There was never another bombing on Dynamite Hill. The Hill had ceased to be dangerous for the residents. But for the terrorist? It had become a hill of death. I can’t help but think that them damn satanist were saying to themselves, “We ain’t going back to Dynamite Hill ‘cause Dynamite Hill shoots back!”
The incident reminds me of PahPah’s favorite poem, Lena Mason’s “A Negro is In it.” He remembered it by hard and often recited it:
In the last civil war,
The white folks, they began it,
But before it could close,
The Negro had to be in it.
At the battle of San Juan Hill,
The rough-riders they began it;
But before victory could be won
The Negro had to be in it….
White man, stop lynching and burning
This black race, trying to thin it,
For if you go to heaven or hell
You will find some Negroes in it.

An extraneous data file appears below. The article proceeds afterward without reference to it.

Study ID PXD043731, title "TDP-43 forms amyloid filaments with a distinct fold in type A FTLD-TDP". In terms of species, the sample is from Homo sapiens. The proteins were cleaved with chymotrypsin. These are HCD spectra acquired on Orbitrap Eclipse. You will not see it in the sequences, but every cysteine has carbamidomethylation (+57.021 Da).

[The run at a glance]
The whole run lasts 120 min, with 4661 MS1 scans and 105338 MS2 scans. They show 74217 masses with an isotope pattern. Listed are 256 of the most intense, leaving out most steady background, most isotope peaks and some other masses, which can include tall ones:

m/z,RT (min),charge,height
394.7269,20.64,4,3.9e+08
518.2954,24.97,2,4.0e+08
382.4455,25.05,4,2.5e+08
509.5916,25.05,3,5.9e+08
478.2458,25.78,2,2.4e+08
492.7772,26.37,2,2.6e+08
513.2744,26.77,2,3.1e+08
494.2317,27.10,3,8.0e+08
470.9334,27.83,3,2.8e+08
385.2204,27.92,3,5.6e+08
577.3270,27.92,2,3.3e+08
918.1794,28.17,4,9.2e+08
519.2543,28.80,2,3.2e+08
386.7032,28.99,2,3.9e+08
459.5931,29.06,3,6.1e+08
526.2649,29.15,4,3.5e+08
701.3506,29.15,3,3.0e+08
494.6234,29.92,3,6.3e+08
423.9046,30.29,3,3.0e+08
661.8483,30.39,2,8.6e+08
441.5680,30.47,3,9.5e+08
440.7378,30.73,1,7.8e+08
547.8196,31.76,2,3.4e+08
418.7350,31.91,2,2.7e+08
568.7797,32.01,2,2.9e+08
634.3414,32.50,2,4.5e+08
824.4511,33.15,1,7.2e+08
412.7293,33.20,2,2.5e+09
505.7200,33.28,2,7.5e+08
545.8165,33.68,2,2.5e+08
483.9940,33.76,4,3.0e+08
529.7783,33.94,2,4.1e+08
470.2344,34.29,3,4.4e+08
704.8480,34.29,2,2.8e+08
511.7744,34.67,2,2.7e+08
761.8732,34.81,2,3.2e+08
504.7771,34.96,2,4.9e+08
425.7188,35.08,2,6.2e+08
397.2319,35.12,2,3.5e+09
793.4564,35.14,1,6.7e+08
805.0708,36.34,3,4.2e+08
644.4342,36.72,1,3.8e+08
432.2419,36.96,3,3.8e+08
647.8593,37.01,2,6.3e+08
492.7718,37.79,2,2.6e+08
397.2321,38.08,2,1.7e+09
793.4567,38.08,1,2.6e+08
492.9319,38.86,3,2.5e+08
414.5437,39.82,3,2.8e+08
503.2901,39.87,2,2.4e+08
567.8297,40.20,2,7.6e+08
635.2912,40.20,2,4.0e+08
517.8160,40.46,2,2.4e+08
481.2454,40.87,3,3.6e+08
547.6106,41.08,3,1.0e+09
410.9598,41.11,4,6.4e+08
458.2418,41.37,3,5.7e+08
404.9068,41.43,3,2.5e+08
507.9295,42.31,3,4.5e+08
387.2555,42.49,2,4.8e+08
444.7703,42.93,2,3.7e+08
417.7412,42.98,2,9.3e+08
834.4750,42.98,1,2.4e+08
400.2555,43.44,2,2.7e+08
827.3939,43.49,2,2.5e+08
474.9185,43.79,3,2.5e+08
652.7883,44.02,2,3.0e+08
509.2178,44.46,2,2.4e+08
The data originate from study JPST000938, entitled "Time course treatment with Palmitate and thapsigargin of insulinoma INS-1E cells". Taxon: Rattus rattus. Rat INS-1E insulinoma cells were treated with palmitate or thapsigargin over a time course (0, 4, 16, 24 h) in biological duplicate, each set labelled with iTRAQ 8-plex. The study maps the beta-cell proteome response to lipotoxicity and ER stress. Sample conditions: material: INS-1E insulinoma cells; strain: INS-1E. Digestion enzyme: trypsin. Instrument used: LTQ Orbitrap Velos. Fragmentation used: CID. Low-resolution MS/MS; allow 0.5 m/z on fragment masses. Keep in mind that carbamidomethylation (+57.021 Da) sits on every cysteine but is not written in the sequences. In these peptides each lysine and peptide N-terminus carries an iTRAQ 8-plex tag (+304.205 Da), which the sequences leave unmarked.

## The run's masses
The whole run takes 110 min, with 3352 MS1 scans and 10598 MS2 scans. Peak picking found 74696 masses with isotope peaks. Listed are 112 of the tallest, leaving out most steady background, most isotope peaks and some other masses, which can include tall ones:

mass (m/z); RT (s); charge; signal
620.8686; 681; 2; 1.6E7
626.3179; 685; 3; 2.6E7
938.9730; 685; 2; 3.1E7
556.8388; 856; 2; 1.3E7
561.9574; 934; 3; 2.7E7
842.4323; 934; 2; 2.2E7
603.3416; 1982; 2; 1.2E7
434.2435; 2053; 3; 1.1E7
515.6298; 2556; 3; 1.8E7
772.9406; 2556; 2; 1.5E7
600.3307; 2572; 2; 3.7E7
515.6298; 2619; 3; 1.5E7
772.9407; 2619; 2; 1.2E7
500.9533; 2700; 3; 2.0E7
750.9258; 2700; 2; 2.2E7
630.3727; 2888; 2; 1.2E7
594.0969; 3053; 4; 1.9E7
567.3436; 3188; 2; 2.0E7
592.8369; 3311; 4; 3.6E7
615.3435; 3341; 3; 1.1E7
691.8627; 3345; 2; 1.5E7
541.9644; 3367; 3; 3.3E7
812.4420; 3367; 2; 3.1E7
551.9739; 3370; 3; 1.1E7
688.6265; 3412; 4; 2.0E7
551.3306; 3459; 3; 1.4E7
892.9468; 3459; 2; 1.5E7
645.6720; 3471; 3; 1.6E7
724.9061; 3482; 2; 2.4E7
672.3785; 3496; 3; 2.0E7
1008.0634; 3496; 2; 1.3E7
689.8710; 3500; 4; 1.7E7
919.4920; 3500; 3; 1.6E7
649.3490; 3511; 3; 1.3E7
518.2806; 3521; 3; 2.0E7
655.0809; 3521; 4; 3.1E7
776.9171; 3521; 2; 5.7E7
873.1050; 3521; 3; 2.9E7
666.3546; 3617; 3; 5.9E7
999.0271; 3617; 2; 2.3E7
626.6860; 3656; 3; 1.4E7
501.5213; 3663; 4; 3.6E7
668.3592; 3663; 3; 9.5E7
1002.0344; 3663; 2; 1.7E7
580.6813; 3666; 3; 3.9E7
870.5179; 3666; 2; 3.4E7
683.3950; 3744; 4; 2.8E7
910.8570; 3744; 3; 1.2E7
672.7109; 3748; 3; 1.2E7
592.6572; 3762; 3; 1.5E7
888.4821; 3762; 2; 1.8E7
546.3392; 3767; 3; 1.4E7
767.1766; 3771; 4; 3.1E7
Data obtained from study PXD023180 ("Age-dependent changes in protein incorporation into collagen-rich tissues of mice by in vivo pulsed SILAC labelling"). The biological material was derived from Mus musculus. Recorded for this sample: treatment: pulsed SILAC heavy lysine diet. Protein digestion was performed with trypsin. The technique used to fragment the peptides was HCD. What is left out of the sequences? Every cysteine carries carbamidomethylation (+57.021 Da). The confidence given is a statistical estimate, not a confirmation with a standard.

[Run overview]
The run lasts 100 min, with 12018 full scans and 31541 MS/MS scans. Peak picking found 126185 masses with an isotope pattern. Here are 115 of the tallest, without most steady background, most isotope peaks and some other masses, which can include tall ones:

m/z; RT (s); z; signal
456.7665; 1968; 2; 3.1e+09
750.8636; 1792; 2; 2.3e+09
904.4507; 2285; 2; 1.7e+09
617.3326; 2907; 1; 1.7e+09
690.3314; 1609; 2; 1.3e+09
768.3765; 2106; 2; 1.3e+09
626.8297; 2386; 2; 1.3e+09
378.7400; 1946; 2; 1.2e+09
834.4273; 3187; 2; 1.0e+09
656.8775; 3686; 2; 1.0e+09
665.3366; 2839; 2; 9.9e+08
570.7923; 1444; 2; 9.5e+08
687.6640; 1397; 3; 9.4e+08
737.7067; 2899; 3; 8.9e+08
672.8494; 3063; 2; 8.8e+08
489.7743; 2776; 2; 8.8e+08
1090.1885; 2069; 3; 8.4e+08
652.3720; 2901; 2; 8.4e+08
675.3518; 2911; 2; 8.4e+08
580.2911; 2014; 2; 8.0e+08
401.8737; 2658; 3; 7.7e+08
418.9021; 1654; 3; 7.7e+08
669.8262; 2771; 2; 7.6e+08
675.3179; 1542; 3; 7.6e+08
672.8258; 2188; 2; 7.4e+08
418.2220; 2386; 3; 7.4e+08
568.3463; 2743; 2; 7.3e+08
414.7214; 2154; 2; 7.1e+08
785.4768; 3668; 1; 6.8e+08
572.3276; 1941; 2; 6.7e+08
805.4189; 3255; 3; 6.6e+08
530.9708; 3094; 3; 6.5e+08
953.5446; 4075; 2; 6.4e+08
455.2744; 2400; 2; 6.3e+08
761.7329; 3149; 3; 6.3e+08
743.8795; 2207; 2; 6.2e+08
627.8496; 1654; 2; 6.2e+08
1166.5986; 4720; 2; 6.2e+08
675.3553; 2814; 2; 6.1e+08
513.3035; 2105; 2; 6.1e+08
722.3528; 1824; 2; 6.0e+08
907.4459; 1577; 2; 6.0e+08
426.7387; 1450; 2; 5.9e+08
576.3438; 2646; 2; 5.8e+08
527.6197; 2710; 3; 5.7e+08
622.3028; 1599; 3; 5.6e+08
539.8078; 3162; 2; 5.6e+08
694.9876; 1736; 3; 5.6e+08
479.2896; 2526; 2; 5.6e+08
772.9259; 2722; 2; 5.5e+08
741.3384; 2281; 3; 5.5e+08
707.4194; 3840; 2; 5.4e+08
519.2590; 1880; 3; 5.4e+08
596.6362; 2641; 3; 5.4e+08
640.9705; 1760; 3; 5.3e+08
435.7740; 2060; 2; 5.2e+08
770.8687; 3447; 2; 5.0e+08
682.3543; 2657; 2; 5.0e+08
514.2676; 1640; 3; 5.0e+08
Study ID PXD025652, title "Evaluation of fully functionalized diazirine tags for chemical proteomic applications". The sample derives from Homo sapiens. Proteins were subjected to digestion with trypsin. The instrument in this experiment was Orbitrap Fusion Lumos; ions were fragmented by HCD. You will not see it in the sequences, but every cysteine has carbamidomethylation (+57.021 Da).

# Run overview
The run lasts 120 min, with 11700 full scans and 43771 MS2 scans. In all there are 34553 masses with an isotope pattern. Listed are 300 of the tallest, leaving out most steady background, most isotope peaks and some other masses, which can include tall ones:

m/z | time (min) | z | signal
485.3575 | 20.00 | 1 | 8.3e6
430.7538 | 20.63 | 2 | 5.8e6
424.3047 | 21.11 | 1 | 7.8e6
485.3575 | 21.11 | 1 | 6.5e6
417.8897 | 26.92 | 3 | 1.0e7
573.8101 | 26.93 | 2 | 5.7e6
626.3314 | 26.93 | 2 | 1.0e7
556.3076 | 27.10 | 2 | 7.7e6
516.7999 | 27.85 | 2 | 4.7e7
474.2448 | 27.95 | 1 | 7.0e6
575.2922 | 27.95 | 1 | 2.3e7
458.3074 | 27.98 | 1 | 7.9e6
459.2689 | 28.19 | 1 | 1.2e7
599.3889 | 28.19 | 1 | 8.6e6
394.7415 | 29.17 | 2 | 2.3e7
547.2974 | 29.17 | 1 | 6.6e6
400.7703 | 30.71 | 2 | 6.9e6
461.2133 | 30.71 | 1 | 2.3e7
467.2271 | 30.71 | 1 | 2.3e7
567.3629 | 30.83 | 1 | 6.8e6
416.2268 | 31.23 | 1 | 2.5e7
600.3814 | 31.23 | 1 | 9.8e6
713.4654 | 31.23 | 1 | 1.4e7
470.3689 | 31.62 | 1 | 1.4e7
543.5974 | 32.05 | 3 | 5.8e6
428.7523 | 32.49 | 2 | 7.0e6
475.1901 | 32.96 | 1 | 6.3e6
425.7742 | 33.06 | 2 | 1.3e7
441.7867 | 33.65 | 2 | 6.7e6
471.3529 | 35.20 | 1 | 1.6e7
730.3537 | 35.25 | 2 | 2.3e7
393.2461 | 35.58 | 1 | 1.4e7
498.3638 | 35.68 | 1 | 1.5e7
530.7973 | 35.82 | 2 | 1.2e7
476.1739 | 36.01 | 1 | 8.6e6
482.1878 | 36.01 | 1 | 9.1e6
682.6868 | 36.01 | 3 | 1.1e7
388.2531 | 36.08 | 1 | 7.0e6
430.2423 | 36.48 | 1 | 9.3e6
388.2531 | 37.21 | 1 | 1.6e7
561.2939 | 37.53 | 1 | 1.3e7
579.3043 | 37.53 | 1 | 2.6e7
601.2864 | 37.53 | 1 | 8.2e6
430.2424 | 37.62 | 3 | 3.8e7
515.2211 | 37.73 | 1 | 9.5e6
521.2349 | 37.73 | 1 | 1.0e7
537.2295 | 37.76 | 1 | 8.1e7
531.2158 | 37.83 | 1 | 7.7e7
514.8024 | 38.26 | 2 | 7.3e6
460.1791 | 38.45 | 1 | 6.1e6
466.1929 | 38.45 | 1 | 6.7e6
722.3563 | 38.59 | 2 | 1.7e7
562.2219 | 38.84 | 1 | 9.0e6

Obviously, PahPah wasn’t the run-of-the-mill black preacher, but his fiery personality and stomach for war only scratched the surface. When my mom went off to college and took a religious studies class, she began to learn about the origins of Christianity. She learned about all of the precursors to the biblical Christ. The similar bios: saviors, who died on some form of a cross and arose from the dead, amongst dozens of other similarities. And about how the bible came to be THE BIBLE. Turns out the bible has many books, many of which didn’t make the final cut. The ones that failed the cut suggest a more gnostic form of Christianity. A “blasphemous” form of Christianity where every human could aspire to obtain the consciousness of Christ. But what troubled her the most? The mythical nature of the Bible. That it was not history. That it was not fact.